What do you think the shaders I wrote, I would like to write them without branching if posible,
      I hope I don't need to write 50+ or 100+ shaders, and 100+ default programs

      PS: These default shaders should render any document, they are not specific, they are general purpose...
             I'm compiling and linking default shaders when app launched

      Thanks
    • By CircleOfLight97
      Hi guys,
      I would like to contribute to a game project as a developer (open source possibly). I have some experiences in C/C++ in game development (perso projects). I don't know either unreal or unity but I have some knowledges in opengl, glsl and shading theory as I had some courses at university regarding to that. I have some knowledges in maths and basic in physics. I know a little how to use blender to do modelling, texturing and simple game assets (no characters, no animation no skinning/rigging). I have no game preferences but I like aventure game, dungeon crawler, platformers, randomly generated things. I know these kind of projects involve a lot of time and I'd be really to work on it but if there are no cleary defined specific design goals/stories/gameplay mechanics I would like to not be part of it x) and I would rather prefer a smaller but well defined project to work on that a huge and not 'finishable' one.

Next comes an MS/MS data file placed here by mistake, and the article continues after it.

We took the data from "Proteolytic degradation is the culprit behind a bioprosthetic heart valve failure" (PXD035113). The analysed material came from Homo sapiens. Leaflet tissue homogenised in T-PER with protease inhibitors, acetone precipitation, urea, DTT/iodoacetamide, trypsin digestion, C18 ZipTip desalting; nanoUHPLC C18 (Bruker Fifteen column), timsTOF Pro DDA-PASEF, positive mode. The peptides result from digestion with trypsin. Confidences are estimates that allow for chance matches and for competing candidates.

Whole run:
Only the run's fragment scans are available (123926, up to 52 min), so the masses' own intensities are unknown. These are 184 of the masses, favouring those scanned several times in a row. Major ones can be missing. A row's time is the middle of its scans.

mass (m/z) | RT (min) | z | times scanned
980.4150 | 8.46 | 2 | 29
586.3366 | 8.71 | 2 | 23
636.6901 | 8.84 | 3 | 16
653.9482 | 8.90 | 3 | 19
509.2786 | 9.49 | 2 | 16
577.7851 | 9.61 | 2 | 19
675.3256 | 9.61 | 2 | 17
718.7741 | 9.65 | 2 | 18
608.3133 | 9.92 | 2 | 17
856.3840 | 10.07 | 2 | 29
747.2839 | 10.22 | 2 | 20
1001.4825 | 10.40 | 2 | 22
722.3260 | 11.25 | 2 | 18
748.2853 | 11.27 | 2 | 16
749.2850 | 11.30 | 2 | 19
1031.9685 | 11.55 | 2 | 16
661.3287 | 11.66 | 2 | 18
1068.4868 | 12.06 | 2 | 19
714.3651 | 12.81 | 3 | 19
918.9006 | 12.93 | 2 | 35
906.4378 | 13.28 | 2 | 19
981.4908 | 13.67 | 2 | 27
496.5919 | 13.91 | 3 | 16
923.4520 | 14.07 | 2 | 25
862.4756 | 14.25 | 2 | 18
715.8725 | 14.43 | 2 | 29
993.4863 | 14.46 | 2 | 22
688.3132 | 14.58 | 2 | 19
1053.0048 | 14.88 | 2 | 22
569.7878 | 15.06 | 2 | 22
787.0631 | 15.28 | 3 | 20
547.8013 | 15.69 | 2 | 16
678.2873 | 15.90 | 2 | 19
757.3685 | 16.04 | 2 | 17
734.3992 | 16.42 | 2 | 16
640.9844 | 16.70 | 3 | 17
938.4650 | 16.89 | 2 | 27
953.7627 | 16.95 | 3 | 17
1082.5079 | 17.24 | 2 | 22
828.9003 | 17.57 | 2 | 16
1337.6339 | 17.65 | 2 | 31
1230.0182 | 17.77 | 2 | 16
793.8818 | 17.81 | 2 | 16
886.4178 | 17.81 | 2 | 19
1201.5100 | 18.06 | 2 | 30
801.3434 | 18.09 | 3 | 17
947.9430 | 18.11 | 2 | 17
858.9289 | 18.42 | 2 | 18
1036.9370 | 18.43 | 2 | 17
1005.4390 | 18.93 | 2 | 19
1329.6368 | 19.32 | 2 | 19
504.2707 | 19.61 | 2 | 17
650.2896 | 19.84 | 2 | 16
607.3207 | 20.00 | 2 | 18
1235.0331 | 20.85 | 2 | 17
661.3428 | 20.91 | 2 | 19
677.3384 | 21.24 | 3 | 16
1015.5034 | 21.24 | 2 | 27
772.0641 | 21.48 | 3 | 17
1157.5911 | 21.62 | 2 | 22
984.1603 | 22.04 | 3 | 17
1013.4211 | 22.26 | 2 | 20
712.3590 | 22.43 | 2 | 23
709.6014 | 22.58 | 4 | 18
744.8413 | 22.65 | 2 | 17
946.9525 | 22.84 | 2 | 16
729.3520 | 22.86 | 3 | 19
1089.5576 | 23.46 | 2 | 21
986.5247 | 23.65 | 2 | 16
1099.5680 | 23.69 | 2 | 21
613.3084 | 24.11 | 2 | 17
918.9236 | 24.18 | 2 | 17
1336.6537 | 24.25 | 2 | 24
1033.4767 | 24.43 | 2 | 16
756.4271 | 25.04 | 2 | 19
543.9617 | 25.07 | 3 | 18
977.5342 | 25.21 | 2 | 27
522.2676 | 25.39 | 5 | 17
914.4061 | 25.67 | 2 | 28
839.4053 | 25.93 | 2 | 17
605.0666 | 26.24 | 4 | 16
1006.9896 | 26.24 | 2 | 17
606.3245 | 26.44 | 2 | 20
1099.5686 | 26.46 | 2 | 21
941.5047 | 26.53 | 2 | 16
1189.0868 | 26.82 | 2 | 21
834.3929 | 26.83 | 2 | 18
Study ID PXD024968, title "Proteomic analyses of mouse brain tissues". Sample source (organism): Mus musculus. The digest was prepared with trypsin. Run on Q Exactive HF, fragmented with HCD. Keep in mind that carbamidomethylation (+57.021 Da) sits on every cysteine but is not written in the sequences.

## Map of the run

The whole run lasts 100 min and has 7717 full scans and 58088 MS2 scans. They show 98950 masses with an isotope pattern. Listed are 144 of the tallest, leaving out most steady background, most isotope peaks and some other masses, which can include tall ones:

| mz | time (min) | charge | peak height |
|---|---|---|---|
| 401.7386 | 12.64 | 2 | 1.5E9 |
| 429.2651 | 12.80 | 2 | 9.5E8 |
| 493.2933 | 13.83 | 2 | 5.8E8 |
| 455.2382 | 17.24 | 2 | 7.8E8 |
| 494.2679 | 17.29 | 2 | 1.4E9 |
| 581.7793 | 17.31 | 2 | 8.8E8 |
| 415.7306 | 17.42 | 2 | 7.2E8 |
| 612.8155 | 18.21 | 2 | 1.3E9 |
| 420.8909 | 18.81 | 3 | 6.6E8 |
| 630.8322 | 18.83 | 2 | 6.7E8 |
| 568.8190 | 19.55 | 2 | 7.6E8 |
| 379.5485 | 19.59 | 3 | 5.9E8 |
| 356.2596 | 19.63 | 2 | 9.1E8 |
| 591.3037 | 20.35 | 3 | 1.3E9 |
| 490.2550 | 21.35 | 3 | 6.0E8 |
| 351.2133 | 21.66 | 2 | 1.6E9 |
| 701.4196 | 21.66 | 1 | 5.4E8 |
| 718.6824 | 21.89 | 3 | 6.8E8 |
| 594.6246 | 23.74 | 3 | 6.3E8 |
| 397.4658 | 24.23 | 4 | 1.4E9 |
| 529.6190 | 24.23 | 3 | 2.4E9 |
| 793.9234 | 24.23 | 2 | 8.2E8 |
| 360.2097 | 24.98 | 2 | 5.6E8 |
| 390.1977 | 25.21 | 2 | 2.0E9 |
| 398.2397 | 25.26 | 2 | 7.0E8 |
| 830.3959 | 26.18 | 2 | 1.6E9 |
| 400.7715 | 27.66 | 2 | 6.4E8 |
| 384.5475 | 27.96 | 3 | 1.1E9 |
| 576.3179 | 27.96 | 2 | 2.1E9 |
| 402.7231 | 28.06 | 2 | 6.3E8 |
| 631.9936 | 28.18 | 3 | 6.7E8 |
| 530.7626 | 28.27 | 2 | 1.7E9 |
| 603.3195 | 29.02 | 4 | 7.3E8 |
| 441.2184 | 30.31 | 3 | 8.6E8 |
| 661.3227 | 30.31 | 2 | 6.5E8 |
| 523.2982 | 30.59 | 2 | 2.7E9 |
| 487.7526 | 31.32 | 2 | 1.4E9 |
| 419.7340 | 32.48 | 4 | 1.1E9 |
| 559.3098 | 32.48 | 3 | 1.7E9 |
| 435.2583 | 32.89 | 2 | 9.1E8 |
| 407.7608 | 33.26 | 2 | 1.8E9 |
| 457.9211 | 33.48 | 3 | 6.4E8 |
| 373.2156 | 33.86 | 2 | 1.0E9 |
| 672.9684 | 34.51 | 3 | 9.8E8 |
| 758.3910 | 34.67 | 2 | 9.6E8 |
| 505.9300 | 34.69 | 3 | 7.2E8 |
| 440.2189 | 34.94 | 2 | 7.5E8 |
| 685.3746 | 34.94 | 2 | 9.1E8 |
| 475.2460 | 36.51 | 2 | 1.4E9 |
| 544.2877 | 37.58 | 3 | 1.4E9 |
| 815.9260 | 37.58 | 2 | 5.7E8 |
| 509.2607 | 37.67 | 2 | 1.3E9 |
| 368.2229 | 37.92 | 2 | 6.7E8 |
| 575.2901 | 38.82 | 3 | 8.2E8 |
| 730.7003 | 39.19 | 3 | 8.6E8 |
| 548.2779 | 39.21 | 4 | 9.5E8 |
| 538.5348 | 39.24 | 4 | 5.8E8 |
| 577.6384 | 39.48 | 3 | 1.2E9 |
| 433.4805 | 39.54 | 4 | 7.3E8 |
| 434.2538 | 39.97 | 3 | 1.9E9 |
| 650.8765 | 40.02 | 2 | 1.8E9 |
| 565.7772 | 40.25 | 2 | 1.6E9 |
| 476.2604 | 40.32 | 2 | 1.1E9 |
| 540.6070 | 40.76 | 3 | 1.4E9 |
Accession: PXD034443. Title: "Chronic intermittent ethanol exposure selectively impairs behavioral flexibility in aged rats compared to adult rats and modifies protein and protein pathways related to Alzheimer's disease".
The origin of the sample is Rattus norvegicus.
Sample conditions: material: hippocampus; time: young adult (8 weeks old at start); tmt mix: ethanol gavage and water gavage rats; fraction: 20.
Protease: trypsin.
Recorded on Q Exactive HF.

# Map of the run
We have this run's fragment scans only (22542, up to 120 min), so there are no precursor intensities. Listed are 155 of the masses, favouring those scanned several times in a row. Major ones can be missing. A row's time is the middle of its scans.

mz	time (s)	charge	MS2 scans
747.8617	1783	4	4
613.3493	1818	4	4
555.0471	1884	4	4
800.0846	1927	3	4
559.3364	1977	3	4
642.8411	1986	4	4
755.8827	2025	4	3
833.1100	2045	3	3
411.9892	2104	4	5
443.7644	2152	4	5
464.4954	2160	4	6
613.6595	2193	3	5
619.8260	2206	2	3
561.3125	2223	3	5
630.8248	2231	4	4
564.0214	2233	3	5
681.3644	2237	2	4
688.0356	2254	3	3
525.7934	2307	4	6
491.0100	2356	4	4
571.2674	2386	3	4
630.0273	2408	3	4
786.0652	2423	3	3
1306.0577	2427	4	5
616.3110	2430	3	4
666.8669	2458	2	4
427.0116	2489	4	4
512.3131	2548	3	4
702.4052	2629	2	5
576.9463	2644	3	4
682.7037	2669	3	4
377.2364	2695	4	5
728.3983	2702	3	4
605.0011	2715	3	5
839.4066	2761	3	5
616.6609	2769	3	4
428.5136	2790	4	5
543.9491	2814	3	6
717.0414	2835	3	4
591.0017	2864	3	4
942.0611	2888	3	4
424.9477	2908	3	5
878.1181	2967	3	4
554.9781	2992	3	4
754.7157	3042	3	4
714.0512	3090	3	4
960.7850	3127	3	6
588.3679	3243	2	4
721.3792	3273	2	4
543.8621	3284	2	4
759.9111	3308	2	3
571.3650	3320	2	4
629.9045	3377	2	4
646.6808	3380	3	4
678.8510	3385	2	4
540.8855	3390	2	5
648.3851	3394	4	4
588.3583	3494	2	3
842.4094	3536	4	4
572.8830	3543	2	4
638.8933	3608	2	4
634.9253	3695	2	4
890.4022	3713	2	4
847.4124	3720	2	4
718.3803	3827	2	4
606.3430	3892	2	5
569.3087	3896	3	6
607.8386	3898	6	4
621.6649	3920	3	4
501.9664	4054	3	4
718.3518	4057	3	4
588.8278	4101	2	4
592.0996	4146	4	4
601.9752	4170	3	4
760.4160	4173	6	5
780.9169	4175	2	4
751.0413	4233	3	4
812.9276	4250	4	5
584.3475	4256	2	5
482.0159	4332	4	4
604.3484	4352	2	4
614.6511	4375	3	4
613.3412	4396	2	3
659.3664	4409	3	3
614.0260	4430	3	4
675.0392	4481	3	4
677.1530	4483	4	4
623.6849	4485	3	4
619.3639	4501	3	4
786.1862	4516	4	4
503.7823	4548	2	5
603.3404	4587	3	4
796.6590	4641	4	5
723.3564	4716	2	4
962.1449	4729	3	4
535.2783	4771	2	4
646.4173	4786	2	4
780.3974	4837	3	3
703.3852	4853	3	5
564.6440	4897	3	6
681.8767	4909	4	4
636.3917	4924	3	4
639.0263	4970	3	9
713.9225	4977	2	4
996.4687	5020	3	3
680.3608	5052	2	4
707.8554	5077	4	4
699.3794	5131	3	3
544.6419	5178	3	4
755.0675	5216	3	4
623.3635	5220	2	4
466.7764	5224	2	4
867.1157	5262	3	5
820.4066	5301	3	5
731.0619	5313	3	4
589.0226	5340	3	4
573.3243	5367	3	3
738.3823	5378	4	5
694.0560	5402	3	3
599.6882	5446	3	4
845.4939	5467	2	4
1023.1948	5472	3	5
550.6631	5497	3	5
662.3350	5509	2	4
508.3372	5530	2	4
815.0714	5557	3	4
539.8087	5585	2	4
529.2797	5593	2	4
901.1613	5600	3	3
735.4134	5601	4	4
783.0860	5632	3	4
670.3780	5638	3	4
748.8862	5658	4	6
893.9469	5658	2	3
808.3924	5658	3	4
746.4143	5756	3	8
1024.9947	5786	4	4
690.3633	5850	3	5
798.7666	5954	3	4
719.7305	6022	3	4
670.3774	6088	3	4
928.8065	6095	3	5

CircleOfLight97
    • By gamesthatcouldbeworse
      Hi, I finally released KILL COMMANDO on gamejolt for free. It is a retro-funsplatter-shooter with C64 style. Give it a try.
    • By phil67rpg

      void TimerFunction(int value) {  glutPostRedisplay();  glutTimerFunc(1000, TimerFunction, 1); } void drawScene() {  glClear(GL_COLOR_BUFFER_BIT);      drawScene_bug();  TimerFunction(1);  eraseScene_bug(); // drawScene_bug_two(); // eraseScene_bug_two(); drawScene_ship(); drawScene_bullet();  glutSwapBuffers(); }
  • Popular Now